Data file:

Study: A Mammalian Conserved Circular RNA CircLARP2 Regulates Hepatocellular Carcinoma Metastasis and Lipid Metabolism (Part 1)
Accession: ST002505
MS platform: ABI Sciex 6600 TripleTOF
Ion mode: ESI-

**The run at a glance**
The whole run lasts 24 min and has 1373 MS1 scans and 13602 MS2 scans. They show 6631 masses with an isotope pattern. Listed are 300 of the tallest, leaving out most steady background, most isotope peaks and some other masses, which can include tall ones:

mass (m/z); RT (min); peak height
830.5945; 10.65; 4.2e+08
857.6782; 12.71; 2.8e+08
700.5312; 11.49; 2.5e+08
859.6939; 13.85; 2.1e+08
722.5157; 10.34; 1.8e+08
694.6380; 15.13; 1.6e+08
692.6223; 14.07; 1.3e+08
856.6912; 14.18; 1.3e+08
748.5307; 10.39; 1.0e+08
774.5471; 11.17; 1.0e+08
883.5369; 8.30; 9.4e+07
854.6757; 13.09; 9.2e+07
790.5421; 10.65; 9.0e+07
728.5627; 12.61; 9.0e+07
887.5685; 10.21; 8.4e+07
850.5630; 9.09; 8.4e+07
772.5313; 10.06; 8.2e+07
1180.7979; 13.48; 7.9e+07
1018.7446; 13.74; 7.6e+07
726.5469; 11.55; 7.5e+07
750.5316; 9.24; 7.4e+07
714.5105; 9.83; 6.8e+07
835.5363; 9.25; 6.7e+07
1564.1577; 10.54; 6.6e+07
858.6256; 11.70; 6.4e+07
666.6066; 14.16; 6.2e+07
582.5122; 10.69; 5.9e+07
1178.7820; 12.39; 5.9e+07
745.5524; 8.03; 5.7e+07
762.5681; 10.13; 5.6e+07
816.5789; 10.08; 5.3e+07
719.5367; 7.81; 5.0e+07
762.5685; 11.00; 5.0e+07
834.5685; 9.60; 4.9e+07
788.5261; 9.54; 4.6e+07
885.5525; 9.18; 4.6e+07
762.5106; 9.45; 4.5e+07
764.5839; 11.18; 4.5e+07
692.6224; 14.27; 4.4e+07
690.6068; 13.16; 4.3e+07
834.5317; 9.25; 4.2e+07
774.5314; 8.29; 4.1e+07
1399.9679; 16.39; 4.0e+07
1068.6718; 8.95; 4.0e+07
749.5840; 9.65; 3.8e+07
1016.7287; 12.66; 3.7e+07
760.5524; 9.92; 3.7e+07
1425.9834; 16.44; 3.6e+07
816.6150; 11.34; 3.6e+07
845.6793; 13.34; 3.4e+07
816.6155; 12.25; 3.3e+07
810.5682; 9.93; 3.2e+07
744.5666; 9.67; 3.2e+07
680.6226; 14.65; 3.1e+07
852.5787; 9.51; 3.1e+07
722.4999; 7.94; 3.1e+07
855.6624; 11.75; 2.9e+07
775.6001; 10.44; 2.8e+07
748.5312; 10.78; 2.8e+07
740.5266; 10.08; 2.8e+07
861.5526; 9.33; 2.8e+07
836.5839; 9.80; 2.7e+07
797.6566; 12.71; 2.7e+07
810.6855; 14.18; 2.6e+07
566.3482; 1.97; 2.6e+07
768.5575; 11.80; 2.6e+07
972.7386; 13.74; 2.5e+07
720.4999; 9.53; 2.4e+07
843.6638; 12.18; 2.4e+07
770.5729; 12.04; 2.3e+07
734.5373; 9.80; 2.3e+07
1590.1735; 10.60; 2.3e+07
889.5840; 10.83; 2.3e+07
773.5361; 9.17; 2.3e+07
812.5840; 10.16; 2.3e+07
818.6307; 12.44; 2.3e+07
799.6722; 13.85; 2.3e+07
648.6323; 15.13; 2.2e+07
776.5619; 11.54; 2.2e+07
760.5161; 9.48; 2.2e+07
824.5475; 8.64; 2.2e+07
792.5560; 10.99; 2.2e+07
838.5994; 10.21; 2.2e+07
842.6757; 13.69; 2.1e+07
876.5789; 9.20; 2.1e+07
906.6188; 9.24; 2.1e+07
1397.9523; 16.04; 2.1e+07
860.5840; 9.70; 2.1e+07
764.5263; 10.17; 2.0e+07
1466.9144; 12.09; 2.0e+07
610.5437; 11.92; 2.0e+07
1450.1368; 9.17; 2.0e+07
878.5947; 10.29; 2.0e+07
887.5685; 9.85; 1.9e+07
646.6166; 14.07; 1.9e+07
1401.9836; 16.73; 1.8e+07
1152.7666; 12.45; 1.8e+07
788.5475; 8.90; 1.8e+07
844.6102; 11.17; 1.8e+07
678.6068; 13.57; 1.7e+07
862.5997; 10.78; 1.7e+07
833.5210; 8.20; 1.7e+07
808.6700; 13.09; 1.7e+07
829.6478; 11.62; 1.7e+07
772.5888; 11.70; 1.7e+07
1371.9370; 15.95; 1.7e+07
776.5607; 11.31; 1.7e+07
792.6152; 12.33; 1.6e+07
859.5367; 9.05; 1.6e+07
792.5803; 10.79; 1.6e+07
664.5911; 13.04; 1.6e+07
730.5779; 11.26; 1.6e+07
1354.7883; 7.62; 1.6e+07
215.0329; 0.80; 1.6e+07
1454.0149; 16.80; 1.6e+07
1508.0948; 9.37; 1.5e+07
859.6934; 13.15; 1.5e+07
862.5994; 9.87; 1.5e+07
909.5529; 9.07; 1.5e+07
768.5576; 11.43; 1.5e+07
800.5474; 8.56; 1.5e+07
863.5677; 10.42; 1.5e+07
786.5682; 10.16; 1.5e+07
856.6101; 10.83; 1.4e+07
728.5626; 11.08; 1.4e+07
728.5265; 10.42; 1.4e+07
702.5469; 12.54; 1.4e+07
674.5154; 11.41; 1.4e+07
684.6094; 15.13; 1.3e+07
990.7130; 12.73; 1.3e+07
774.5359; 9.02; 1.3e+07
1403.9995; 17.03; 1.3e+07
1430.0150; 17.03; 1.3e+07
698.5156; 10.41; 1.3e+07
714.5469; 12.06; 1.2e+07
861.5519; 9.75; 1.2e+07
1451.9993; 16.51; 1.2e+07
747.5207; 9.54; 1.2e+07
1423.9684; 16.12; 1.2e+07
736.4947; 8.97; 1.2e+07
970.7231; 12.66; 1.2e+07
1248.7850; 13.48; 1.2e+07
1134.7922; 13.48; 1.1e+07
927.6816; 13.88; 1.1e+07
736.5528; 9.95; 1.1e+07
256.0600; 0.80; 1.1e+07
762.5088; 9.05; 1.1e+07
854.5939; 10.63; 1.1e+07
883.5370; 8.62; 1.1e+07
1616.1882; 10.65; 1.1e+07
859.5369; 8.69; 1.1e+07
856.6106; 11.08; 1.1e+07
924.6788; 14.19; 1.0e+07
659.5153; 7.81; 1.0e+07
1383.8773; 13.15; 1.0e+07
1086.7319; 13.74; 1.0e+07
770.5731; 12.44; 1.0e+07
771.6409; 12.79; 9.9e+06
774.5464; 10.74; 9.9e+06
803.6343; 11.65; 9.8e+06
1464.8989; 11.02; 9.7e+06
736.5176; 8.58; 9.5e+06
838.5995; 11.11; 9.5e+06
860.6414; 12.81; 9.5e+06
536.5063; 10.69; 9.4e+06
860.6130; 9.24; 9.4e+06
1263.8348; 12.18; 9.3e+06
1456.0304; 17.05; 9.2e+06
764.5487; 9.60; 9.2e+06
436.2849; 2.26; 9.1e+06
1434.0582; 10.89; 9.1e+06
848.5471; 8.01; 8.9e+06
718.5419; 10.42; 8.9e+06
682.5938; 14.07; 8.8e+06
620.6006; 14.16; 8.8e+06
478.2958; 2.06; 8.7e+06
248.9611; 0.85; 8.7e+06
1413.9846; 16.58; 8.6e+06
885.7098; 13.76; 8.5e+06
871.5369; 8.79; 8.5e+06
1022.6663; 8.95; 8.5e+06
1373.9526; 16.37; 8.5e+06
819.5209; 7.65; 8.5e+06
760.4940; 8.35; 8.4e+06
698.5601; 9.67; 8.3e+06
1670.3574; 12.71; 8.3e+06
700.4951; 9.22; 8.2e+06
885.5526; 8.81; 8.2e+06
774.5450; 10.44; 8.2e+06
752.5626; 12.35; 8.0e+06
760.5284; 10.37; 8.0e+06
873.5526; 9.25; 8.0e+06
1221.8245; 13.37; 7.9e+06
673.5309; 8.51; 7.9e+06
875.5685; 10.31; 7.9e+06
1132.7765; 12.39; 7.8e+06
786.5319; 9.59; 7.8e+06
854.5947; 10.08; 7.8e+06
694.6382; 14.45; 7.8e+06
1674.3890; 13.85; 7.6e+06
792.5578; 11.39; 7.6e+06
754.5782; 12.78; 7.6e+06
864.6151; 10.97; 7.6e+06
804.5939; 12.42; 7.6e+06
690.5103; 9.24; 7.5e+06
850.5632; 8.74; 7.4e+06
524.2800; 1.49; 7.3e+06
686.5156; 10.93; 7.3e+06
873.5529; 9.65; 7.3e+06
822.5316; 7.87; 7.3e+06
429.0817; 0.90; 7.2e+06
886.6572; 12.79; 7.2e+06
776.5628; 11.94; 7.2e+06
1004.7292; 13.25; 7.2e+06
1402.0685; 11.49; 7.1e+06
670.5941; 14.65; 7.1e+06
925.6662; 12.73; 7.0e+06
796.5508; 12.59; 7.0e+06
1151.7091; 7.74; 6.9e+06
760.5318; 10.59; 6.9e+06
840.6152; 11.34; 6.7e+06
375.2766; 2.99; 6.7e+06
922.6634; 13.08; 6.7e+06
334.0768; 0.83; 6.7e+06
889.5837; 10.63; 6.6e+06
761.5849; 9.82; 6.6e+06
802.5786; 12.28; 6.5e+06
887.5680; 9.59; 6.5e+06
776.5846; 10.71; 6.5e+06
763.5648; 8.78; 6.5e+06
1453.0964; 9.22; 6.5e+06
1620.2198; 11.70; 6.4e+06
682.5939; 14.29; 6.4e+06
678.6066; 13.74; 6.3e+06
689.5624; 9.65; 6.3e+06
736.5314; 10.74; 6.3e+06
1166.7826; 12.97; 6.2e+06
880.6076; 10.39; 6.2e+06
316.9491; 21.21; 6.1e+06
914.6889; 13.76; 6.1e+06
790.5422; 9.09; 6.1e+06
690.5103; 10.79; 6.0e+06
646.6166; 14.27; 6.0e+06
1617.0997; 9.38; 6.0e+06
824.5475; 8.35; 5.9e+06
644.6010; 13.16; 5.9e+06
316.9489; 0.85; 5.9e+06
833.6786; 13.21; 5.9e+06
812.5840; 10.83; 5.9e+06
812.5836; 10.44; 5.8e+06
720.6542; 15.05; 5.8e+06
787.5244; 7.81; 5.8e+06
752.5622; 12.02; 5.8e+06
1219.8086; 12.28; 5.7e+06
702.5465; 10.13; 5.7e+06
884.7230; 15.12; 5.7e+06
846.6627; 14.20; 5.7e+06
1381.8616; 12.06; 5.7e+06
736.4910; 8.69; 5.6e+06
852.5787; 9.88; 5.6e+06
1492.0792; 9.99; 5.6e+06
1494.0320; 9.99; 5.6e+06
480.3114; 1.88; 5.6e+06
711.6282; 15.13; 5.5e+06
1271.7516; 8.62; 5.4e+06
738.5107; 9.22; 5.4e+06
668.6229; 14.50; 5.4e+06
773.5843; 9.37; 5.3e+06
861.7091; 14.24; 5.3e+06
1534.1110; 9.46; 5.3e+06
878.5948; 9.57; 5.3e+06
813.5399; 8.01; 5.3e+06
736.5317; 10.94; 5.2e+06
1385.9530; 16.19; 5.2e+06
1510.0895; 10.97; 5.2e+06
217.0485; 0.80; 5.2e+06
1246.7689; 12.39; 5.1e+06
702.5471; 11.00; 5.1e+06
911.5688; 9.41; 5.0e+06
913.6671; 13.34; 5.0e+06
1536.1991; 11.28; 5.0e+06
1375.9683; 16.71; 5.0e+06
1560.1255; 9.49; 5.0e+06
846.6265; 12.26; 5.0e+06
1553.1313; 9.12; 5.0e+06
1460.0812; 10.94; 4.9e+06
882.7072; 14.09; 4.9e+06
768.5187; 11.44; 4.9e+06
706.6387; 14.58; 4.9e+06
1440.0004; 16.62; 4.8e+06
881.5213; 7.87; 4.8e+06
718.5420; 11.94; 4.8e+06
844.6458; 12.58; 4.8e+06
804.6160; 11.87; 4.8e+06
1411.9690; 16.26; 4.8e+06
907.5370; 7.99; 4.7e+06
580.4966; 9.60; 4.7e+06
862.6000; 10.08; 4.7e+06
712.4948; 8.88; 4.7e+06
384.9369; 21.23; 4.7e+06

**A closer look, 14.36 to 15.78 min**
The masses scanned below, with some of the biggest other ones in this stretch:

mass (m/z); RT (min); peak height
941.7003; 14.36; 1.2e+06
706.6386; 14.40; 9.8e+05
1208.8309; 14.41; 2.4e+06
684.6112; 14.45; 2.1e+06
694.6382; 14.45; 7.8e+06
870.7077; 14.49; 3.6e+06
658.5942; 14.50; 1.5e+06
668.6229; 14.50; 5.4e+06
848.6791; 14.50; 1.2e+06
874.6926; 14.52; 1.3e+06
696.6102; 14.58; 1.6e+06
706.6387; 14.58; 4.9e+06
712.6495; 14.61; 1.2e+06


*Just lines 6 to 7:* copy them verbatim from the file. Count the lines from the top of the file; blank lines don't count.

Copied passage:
The whole run lasts 24 min and has 1373 MS1 scans and 13602 MS2 scans. They show 6631 masses with an isotope pattern. Listed are 300 of the tallest, leaving out most steady background, most isotope peaks and some other masses, which can include tall ones:

mass (m/z); RT (min); peak height